Cassava (Manihot esculenta) is a perennial woody shrub that belongs to the huge Spurge genus. It is not to be confused with the wholly unrelated yucca plant, which is sometimes referred to as yuca in the United States. The shrubby, big, green leaves might lend some decorative charm to a garden environment, but these plants are mostly grown for the leaves and tubers. The tuberous root is a popular starchy carbohydrate food source in regions like Sᴏᴜᴛʜ Afrɪᴄᴀ and Southeast Asia, but it’s not very prevalent in North America.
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If you reside in a warm place like Florida, where it is most similar to the tropical and subtropical climes where it is grown in its original habitats.
You will only be able to grow the cassava plant as a perennial beginning in the spring. It takes up to eight months to harvest and is a unique alternative to some of the more familiar root veggies.
Cassava is interchangeable with sweet potatoes in terms of crop rotation, and it is frequently grown after plantains, which are planted after maize or okra. Cassava should be planted in rows 3-4 feet apart.
Although continuous exposure to sunlight helps cassava plants produce their optimum harvest, excessive direct sunlight can cause leaf burn. A partial shade atmosphere might be preferable in these cases.
Cassava grows well on a wide range of soils and pH levels as long as it is well-drained. A sandy, loamy soil, on the other hand, produces the best results. Cassava’s ability to withstand times of drought as well as strong summer rains is part of its attractiveness.
However, certain cultivars are more drought-tolerant than others, so do your homework before planting. Standing water can cause root rot, so if you live in a rainy area, make sure your soil drains well.
Cassava requires a generally frost-free climate to produce a decent yield all year. They don’t thrive in temperatures below 60 degrees Fahrenheit or above 85 degrees Fahrenheit.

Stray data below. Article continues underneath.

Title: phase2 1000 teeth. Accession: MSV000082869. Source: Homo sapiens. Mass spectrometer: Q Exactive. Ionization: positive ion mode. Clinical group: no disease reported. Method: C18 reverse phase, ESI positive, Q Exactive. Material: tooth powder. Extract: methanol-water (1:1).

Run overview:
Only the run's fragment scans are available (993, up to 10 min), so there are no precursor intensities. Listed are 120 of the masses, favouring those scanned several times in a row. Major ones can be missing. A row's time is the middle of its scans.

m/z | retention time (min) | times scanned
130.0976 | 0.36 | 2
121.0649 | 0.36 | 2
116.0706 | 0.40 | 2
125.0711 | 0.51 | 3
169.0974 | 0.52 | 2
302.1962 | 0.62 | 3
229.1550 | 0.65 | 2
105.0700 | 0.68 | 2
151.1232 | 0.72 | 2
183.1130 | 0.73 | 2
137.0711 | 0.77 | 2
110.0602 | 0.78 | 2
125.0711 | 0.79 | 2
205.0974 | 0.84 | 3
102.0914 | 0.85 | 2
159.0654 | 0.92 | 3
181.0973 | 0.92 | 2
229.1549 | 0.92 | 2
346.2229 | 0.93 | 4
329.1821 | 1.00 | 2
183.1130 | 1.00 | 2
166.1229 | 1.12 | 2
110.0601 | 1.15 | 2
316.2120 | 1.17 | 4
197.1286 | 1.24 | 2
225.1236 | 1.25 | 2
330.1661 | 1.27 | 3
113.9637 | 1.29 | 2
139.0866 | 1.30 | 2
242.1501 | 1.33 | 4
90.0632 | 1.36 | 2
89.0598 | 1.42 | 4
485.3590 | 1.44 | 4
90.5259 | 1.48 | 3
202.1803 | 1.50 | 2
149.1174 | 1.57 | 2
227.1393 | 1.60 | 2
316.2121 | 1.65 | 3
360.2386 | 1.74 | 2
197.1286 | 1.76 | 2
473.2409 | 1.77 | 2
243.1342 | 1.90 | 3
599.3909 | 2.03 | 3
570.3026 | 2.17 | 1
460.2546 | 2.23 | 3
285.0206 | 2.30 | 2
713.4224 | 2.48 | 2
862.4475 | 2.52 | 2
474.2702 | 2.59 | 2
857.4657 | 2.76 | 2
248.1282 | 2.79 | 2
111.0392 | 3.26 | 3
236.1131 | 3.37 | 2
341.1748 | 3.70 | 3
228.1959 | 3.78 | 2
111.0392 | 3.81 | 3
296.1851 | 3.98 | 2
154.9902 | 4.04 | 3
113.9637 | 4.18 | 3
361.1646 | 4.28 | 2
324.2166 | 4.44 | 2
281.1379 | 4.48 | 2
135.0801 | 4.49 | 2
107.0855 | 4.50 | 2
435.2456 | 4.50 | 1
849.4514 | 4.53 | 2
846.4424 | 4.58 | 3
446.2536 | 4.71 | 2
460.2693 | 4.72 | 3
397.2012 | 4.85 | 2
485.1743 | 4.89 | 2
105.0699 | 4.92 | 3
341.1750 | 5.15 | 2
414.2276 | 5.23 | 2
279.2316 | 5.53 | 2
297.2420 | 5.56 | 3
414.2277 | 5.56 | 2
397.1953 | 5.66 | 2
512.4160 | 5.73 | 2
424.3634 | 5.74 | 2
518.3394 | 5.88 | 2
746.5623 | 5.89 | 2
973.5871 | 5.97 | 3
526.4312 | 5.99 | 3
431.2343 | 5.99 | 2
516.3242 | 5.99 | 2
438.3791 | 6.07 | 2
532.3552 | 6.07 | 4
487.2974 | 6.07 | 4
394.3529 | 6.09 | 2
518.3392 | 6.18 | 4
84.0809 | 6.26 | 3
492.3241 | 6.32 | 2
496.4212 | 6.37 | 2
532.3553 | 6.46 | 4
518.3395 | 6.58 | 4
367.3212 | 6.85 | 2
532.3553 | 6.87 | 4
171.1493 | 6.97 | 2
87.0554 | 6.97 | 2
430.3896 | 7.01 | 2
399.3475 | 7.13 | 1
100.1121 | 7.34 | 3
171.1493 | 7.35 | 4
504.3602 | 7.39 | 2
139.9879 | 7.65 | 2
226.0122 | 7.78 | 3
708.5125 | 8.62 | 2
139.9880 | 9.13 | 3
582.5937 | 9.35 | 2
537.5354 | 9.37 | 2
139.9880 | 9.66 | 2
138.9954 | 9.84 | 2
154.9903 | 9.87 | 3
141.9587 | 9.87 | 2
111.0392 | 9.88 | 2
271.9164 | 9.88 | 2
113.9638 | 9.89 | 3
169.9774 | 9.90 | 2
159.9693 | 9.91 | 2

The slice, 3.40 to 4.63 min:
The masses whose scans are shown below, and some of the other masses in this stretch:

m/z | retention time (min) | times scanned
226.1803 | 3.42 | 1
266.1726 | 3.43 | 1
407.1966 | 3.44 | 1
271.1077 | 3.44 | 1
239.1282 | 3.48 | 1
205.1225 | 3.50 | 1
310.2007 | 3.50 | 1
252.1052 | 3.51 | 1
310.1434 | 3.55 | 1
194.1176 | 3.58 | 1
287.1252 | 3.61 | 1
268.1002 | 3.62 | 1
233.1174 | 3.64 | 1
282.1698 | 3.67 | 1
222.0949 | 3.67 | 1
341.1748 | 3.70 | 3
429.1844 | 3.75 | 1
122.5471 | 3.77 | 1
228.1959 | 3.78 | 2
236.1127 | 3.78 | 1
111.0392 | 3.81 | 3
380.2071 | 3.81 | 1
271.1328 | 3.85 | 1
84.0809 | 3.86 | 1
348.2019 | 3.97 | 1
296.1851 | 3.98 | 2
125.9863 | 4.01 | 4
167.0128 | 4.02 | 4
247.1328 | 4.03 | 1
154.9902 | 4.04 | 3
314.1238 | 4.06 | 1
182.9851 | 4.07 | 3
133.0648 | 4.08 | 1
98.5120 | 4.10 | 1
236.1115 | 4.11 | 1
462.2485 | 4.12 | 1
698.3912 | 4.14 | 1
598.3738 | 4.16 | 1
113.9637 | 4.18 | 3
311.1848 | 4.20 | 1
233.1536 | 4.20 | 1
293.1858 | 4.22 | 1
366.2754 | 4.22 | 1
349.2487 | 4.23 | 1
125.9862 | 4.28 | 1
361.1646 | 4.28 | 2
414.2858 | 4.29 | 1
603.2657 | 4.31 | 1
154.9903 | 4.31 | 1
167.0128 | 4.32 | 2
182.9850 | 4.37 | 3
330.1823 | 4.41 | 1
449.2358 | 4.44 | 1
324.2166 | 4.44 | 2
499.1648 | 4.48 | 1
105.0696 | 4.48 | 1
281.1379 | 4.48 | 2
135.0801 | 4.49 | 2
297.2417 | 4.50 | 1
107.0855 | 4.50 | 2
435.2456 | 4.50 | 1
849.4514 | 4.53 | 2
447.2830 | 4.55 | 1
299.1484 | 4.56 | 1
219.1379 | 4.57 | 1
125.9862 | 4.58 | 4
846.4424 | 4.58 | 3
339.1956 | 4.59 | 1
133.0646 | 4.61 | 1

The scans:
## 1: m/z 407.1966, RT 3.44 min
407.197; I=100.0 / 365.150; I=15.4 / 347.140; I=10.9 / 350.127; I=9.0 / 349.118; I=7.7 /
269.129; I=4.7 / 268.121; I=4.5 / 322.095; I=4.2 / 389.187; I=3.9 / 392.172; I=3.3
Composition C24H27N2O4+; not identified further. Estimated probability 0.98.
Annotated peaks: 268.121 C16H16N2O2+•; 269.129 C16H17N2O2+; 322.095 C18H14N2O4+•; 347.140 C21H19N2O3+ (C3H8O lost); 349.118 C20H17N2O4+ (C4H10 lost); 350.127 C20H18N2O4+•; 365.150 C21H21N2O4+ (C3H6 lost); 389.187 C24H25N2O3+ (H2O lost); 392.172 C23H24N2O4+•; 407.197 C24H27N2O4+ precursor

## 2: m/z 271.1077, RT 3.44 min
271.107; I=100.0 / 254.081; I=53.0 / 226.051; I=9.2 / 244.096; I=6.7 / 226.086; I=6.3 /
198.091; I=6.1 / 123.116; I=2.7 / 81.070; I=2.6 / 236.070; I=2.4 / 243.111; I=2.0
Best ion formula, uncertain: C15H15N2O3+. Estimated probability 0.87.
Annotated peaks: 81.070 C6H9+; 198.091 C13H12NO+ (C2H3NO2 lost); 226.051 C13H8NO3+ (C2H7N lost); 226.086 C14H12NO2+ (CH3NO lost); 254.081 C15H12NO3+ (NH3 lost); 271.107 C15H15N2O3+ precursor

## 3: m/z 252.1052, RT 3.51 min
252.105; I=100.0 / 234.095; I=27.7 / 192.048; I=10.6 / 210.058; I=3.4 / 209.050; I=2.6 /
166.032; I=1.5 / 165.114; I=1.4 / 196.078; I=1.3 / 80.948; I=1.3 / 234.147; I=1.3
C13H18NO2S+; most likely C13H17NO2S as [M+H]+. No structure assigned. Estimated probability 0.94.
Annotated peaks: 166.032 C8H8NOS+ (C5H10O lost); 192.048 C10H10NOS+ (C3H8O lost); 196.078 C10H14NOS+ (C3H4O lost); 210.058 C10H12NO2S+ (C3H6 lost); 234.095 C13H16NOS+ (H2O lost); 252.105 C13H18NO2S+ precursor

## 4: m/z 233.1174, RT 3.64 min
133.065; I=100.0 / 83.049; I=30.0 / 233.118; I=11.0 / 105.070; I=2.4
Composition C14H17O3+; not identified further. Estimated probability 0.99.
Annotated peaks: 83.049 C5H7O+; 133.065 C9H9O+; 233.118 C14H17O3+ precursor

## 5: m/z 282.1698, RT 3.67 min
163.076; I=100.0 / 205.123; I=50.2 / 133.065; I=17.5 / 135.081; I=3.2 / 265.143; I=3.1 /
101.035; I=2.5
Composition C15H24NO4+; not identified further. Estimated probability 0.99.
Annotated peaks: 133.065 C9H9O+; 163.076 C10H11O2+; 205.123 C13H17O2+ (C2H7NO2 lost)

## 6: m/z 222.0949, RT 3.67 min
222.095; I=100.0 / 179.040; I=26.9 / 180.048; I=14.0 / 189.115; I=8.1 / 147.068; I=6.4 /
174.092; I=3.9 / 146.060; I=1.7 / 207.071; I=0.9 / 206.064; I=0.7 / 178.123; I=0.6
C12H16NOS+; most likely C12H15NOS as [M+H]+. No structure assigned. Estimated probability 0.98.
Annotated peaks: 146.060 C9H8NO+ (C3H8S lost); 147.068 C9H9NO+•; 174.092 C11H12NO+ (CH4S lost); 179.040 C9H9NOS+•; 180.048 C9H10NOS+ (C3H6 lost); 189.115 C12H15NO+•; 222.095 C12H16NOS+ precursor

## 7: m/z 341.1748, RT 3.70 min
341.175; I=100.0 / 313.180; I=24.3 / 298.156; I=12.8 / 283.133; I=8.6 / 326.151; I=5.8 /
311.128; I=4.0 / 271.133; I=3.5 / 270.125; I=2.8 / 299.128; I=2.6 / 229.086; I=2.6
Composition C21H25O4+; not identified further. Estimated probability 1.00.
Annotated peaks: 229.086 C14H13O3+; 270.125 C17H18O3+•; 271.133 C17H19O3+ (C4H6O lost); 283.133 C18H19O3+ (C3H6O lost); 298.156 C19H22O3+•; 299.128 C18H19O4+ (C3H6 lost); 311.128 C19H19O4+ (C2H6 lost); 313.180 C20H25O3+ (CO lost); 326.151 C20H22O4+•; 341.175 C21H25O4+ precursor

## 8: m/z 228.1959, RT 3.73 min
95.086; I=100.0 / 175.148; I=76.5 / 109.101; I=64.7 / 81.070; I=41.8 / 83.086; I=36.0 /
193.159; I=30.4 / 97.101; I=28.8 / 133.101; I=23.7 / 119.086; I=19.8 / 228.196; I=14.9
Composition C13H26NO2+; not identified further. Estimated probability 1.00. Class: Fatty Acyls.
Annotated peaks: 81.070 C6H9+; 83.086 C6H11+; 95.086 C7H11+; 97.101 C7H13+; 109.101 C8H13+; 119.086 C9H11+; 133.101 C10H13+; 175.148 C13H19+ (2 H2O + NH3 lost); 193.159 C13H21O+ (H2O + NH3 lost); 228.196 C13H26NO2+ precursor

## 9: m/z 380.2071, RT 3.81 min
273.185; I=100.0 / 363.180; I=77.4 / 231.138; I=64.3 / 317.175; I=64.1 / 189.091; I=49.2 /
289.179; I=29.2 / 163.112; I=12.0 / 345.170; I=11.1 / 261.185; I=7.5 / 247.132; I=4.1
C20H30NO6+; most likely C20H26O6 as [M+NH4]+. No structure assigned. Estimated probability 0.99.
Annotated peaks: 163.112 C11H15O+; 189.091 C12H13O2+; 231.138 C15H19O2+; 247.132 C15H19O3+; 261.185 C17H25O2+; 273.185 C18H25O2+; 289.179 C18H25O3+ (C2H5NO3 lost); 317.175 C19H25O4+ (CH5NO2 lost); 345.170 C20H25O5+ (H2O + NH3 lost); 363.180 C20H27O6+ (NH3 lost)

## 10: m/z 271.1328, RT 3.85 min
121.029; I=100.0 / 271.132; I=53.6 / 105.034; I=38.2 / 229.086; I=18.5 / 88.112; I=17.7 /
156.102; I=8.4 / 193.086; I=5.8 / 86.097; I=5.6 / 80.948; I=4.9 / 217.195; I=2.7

Some enthusiasts will grow it in containers to be overwintered indoors or in a greenhouse if they live in areas with colder winters. If you’ve planted your cassava in soil that’s high in organic matter.
You won’t need to fertilize it. Additional feeding, on the other hand, can help you achieve a better yield. Fertilization requirements are identical to sweet potato requirements.
To avoid extended, straggly roots, the fertilizer should have a higher potassium content. If you want a bountiful harvest of leaves, a nitrogen-rich fertilizer will be more effective.
It takes about six to eight months for the roots of a cassava plant to become fully established. After then, if your crop is good, you’ll probably have a biannual harvest.
It’s a good sign that the roots are ready to pull up when the leaves start to turn yellow and drop. The roots are frequently boiled or roasted, and the leaves are sometimes ground into flour.
Once boiled, the leaves are also edible. The tuber is also used to manufacture tapioca pearls, which are often used in puddings, and it is from this that the tapioca plant gets its name.
Your cassava plant may become leggy and straggly if you don’t prune it. If you harvest the leaves on a regular basis, it is doubtful that they would grow taller than 4 feet, although the plants can grow to be over 10 feet tall.
To avoid mistakenly growing the bitter cassava type, it’s recommended to propagate from cuttings rather than seeds.
If the temperatures are favorable, stem cuttings from this plant root easily and fast, and can be put directly into damp soil. In a few months, you can expect the cutting to be fully established.
In the video belᴏw, yᴏu cɑn see How to Grow Cassava to Fast Harvesting and Most Yield – Easy and Effective – Agriculture Technology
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